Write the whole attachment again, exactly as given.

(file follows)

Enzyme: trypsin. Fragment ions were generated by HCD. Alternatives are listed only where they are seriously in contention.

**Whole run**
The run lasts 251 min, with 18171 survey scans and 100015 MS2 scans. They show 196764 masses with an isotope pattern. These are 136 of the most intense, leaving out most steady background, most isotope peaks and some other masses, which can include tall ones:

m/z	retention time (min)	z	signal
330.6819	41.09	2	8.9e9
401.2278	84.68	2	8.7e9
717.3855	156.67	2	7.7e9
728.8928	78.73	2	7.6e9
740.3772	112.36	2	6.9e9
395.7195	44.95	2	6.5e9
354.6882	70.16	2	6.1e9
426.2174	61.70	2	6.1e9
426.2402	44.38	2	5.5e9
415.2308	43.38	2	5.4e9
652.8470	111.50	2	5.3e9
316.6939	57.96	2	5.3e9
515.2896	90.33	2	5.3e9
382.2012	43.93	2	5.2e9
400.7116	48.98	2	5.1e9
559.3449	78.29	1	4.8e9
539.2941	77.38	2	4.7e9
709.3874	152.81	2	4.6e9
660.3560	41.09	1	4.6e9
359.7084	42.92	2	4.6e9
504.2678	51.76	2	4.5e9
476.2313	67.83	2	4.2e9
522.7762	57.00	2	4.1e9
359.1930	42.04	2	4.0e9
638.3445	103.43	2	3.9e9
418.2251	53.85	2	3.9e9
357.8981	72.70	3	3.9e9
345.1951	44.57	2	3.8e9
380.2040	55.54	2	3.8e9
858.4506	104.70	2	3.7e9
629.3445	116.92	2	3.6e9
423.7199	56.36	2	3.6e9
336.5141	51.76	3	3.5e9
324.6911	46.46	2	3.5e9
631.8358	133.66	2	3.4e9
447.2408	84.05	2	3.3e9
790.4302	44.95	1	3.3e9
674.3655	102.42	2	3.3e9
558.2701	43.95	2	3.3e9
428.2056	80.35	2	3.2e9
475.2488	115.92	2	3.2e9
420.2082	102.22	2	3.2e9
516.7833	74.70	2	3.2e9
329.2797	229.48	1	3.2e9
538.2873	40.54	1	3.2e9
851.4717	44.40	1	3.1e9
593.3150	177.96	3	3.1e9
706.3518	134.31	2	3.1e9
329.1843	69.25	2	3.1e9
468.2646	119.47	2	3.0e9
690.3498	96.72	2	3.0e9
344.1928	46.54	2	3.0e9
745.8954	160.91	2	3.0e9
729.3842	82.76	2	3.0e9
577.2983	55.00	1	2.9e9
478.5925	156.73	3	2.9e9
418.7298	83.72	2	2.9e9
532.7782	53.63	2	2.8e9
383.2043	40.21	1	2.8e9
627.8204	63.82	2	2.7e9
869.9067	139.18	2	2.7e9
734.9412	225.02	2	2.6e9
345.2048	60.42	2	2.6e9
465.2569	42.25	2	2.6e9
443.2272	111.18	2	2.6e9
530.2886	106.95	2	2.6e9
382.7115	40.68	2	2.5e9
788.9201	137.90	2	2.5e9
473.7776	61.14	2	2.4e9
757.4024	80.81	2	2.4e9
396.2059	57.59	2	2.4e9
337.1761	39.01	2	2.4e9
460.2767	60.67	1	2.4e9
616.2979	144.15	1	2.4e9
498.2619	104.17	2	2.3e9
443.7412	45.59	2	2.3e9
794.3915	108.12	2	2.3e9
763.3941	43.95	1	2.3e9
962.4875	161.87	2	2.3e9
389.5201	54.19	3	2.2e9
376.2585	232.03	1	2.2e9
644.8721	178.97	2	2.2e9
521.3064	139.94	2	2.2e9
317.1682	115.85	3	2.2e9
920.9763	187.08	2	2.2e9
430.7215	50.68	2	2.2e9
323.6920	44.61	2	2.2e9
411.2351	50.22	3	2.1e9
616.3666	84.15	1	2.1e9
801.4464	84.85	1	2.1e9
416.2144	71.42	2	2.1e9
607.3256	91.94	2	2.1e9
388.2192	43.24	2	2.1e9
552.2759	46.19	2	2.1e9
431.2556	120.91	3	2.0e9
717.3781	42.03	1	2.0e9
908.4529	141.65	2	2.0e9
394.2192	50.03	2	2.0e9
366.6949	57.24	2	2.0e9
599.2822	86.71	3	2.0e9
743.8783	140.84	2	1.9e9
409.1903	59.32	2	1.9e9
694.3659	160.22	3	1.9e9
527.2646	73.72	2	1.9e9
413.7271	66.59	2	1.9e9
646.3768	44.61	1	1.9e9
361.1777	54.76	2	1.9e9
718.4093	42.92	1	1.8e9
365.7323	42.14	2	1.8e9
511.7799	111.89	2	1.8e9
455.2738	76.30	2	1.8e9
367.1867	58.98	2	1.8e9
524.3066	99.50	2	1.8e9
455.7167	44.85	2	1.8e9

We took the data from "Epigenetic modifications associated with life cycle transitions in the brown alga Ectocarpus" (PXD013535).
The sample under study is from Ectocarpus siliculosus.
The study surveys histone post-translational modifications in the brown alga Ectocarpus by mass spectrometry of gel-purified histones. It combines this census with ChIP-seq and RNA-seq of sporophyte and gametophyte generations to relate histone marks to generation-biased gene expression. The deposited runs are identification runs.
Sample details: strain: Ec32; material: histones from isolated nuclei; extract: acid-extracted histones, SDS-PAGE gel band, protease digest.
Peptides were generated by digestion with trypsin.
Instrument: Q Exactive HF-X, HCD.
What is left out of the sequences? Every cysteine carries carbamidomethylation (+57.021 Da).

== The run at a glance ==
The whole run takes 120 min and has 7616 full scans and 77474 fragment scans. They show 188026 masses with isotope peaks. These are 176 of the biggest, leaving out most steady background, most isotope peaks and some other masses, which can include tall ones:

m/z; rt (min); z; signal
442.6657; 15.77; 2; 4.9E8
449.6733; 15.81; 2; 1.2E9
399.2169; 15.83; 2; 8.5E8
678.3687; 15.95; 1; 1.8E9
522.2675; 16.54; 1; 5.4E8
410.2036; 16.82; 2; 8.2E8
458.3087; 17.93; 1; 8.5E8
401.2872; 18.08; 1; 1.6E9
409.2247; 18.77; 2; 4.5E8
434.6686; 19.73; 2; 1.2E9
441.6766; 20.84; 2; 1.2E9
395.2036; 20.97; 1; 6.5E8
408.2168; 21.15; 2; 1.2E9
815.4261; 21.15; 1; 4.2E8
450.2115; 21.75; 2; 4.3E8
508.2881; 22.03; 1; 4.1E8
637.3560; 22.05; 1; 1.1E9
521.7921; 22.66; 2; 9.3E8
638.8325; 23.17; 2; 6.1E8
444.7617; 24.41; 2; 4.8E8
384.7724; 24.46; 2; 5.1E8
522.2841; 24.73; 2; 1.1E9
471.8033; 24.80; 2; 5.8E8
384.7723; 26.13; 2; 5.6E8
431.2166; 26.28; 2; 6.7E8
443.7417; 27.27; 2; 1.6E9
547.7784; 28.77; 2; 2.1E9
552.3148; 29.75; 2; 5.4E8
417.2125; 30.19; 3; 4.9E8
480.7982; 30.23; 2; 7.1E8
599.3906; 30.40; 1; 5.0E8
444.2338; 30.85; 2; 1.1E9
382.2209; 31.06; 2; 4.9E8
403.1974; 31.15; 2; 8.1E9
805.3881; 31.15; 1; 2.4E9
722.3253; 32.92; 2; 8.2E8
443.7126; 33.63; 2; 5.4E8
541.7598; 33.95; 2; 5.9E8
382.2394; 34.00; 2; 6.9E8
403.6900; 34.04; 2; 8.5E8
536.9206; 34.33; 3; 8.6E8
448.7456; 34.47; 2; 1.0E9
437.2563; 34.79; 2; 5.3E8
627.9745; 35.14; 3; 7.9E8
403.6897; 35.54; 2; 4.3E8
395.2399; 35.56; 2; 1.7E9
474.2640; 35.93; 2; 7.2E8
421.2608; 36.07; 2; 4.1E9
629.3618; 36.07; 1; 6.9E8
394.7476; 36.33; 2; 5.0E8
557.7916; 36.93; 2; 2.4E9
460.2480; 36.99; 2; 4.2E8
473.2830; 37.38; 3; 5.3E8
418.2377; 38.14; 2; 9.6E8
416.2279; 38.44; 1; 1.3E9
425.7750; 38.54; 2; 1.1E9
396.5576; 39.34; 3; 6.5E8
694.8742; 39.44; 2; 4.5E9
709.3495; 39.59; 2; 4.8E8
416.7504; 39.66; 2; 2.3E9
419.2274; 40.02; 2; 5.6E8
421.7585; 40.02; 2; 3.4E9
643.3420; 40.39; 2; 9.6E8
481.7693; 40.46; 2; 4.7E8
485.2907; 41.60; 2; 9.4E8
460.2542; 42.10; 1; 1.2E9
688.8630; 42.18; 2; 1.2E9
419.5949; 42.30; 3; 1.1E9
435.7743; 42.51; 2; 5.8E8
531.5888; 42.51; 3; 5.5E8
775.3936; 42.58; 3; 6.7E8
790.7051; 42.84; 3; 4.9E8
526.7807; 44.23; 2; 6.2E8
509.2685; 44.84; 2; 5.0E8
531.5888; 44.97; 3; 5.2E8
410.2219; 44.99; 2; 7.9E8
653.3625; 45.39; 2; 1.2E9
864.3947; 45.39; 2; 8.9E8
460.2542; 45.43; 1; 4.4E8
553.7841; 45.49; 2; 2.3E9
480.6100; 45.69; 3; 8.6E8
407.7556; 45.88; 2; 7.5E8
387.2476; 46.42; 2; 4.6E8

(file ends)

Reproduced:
Enzyme: trypsin. Fragment ions were generated by HCD. Alternatives are listed only where they are seriously in contention.

**Whole run**
The run lasts 251 min, with 18171 survey scans and 100015 MS2 scans. They show 196764 masses with an isotope pattern. These are 136 of the most intense, leaving out most steady background, most isotope peaks and some other masses, which can include tall ones:

m/z	retention time (min)	z	signal
330.6819	41.09	2	8.9e9
401.2278	84.68	2	8.7e9
717.3855	156.67	2	7.7e9
728.8928	78.73	2	7.6e9
740.3772	112.36	2	6.9e9
395.7195	44.95	2	6.5e9
354.6882	70.16	2	6.1e9
426.2174	61.70	2	6.1e9
426.2402	44.38	2	5.5e9
415.2308	43.38	2	5.4e9
652.8470	111.50	2	5.3e9
316.6939	57.96	2	5.3e9
515.2896	90.33	2	5.3e9
382.2012	43.93	2	5.2e9
400.7116	48.98	2	5.1e9
559.3449	78.29	1	4.8e9
539.2941	77.38	2	4.7e9
709.3874	152.81	2	4.6e9
660.3560	41.09	1	4.6e9
359.7084	42.92	2	4.6e9
504.2678	51.76	2	4.5e9
476.2313	67.83	2	4.2e9
522.7762	57.00	2	4.1e9
359.1930	42.04	2	4.0e9
638.3445	103.43	2	3.9e9
418.2251	53.85	2	3.9e9
357.8981	72.70	3	3.9e9
345.1951	44.57	2	3.8e9
380.2040	55.54	2	3.8e9
858.4506	104.70	2	3.7e9
629.3445	116.92	2	3.6e9
423.7199	56.36	2	3.6e9
336.5141	51.76	3	3.5e9
324.6911	46.46	2	3.5e9
631.8358	133.66	2	3.4e9
447.2408	84.05	2	3.3e9
790.4302	44.95	1	3.3e9
674.3655	102.42	2	3.3e9
558.2701	43.95	2	3.3e9
428.2056	80.35	2	3.2e9
475.2488	115.92	2	3.2e9
420.2082	102.22	2	3.2e9
516.7833	74.70	2	3.2e9
329.2797	229.48	1	3.2e9
538.2873	40.54	1	3.2e9
851.4717	44.40	1	3.1e9
593.3150	177.96	3	3.1e9
706.3518	134.31	2	3.1e9
329.1843	69.25	2	3.1e9
468.2646	119.47	2	3.0e9
690.3498	96.72	2	3.0e9
344.1928	46.54	2	3.0e9
745.8954	160.91	2	3.0e9
729.3842	82.76	2	3.0e9
577.2983	55.00	1	2.9e9
478.5925	156.73	3	2.9e9
418.7298	83.72	2	2.9e9
532.7782	53.63	2	2.8e9
383.2043	40.21	1	2.8e9
627.8204	63.82	2	2.7e9
869.9067	139.18	2	2.7e9
734.9412	225.02	2	2.6e9
345.2048	60.42	2	2.6e9
465.2569	42.25	2	2.6e9
443.2272	111.18	2	2.6e9
530.2886	106.95	2	2.6e9
382.7115	40.68	2	2.5e9
788.9201	137.90	2	2.5e9
473.7776	61.14	2	2.4e9
757.4024	80.81	2	2.4e9
396.2059	57.59	2	2.4e9
337.1761	39.01	2	2.4e9
460.2767	60.67	1	2.4e9
616.2979	144.15	1	2.4e9
498.2619	104.17	2	2.3e9
443.7412	45.59	2	2.3e9
794.3915	108.12	2	2.3e9
763.3941	43.95	1	2.3e9
962.4875	161.87	2	2.3e9
389.5201	54.19	3	2.2e9
376.2585	232.03	1	2.2e9
644.8721	178.97	2	2.2e9
521.3064	139.94	2	2.2e9
317.1682	115.85	3	2.2e9
920.9763	187.08	2	2.2e9
430.7215	50.68	2	2.2e9
323.6920	44.61	2	2.2e9
411.2351	50.22	3	2.1e9
616.3666	84.15	1	2.1e9
801.4464	84.85	1	2.1e9
416.2144	71.42	2	2.1e9
607.3256	91.94	2	2.1e9
388.2192	43.24	2	2.1e9
552.2759	46.19	2	2.1e9
431.2556	120.91	3	2.0e9
717.3781	42.03	1	2.0e9
908.4529	141.65	2	2.0e9
394.2192	50.03	2	2.0e9
366.6949	57.24	2	2.0e9
599.2822	86.71	3	2.0e9
743.8783	140.84	2	1.9e9
409.1903	59.32	2	1.9e9
694.3659	160.22	3	1.9e9
527.2646	73.72	2	1.9e9
413.7271	66.59	2	1.9e9
646.3768	44.61	1	1.9e9
361.1777	54.76	2	1.9e9
718.4093	42.92	1	1.8e9
365.7323	42.14	2	1.8e9
511.7799	111.89	2	1.8e9
455.2738	76.30	2	1.8e9
367.1867	58.98	2	1.8e9
524.3066	99.50	2	1.8e9
455.7167	44.85	2	1.8e9

We took the data from "Epigenetic modifications associated with life cycle transitions in the brown alga Ectocarpus" (PXD013535).
The sample under study is from Ectocarpus siliculosus.
The study surveys histone post-translational modifications in the brown alga Ectocarpus by mass spectrometry of gel-purified histones. It combines this census with ChIP-seq and RNA-seq of sporophyte and gametophyte generations to relate histone marks to generation-biased gene expression. The deposited runs are identification runs.
Sample details: strain: Ec32; material: histones from isolated nuclei; extract: acid-extracted histones, SDS-PAGE gel band, protease digest.
Peptides were generated by digestion with trypsin.
Instrument: Q Exactive HF-X, HCD.
What is left out of the sequences? Every cysteine carries carbamidomethylation (+57.021 Da).

== The run at a glance ==
The whole run takes 120 min and has 7616 full scans and 77474 fragment scans. They show 188026 masses with isotope peaks. These are 176 of the biggest, leaving out most steady background, most isotope peaks and some other masses, which can include tall ones:

m/z; rt (min); z; signal
442.6657; 15.77; 2; 4.9E8
449.6733; 15.81; 2; 1.2E9
399.2169; 15.83; 2; 8.5E8
678.3687; 15.95; 1; 1.8E9
522.2675; 16.54; 1; 5.4E8
410.2036; 16.82; 2; 8.2E8
458.3087; 17.93; 1; 8.5E8
401.2872; 18.08; 1; 1.6E9
409.2247; 18.77; 2; 4.5E8
434.6686; 19.73; 2; 1.2E9
441.6766; 20.84; 2; 1.2E9
395.2036; 20.97; 1; 6.5E8
408.2168; 21.15; 2; 1.2E9
815.4261; 21.15; 1; 4.2E8
450.2115; 21.75; 2; 4.3E8
508.2881; 22.03; 1; 4.1E8
637.3560; 22.05; 1; 1.1E9
521.7921; 22.66; 2; 9.3E8
638.8325; 23.17; 2; 6.1E8
444.7617; 24.41; 2; 4.8E8
384.7724; 24.46; 2; 5.1E8
522.2841; 24.73; 2; 1.1E9
471.8033; 24.80; 2; 5.8E8
384.7723; 26.13; 2; 5.6E8
431.2166; 26.28; 2; 6.7E8
443.7417; 27.27; 2; 1.6E9
547.7784; 28.77; 2; 2.1E9
552.3148; 29.75; 2; 5.4E8
417.2125; 30.19; 3; 4.9E8
480.7982; 30.23; 2; 7.1E8
599.3906; 30.40; 1; 5.0E8
444.2338; 30.85; 2; 1.1E9
382.2209; 31.06; 2; 4.9E8
403.1974; 31.15; 2; 8.1E9
805.3881; 31.15; 1; 2.4E9
722.3253; 32.92; 2; 8.2E8
443.7126; 33.63; 2; 5.4E8
541.7598; 33.95; 2; 5.9E8
382.2394; 34.00; 2; 6.9E8
403.6900; 34.04; 2; 8.5E8
536.9206; 34.33; 3; 8.6E8
448.7456; 34.47; 2; 1.0E9
437.2563; 34.79; 2; 5.3E8
627.9745; 35.14; 3; 7.9E8
403.6897; 35.54; 2; 4.3E8
395.2399; 35.56; 2; 1.7E9
474.2640; 35.93; 2; 7.2E8
421.2608; 36.07; 2; 4.1E9
629.3618; 36.07; 1; 6.9E8
394.7476; 36.33; 2; 5.0E8
557.7916; 36.93; 2; 2.4E9
460.2480; 36.99; 2; 4.2E8
473.2830; 37.38; 3; 5.3E8
418.2377; 38.14; 2; 9.6E8
416.2279; 38.44; 1; 1.3E9
425.7750; 38.54; 2; 1.1E9
396.5576; 39.34; 3; 6.5E8
694.8742; 39.44; 2; 4.5E9
709.3495; 39.59; 2; 4.8E8
416.7504; 39.66; 2; 2.3E9
419.2274; 40.02; 2; 5.6E8
421.7585; 40.02; 2; 3.4E9
643.3420; 40.39; 2; 9.6E8
481.7693; 40.46; 2; 4.7E8
485.2907; 41.60; 2; 9.4E8
460.2542; 42.10; 1; 1.2E9
688.8630; 42.18; 2; 1.2E9
419.5949; 42.30; 3; 1.1E9
435.7743; 42.51; 2; 5.8E8
531.5888; 42.51; 3; 5.5E8
775.3936; 42.58; 3; 6.7E8
790.7051; 42.84; 3; 4.9E8
526.7807; 44.23; 2; 6.2E8
509.2685; 44.84; 2; 5.0E8
531.5888; 44.97; 3; 5.2E8
410.2219; 44.99; 2; 7.9E8
653.3625; 45.39; 2; 1.2E9
864.3947; 45.39; 2; 8.9E8
460.2542; 45.43; 1; 4.4E8
553.7841; 45.49; 2; 2.3E9
480.6100; 45.69; 3; 8.6E8
407.7556; 45.88; 2; 7.5E8
387.2476; 46.42; 2; 4.6E8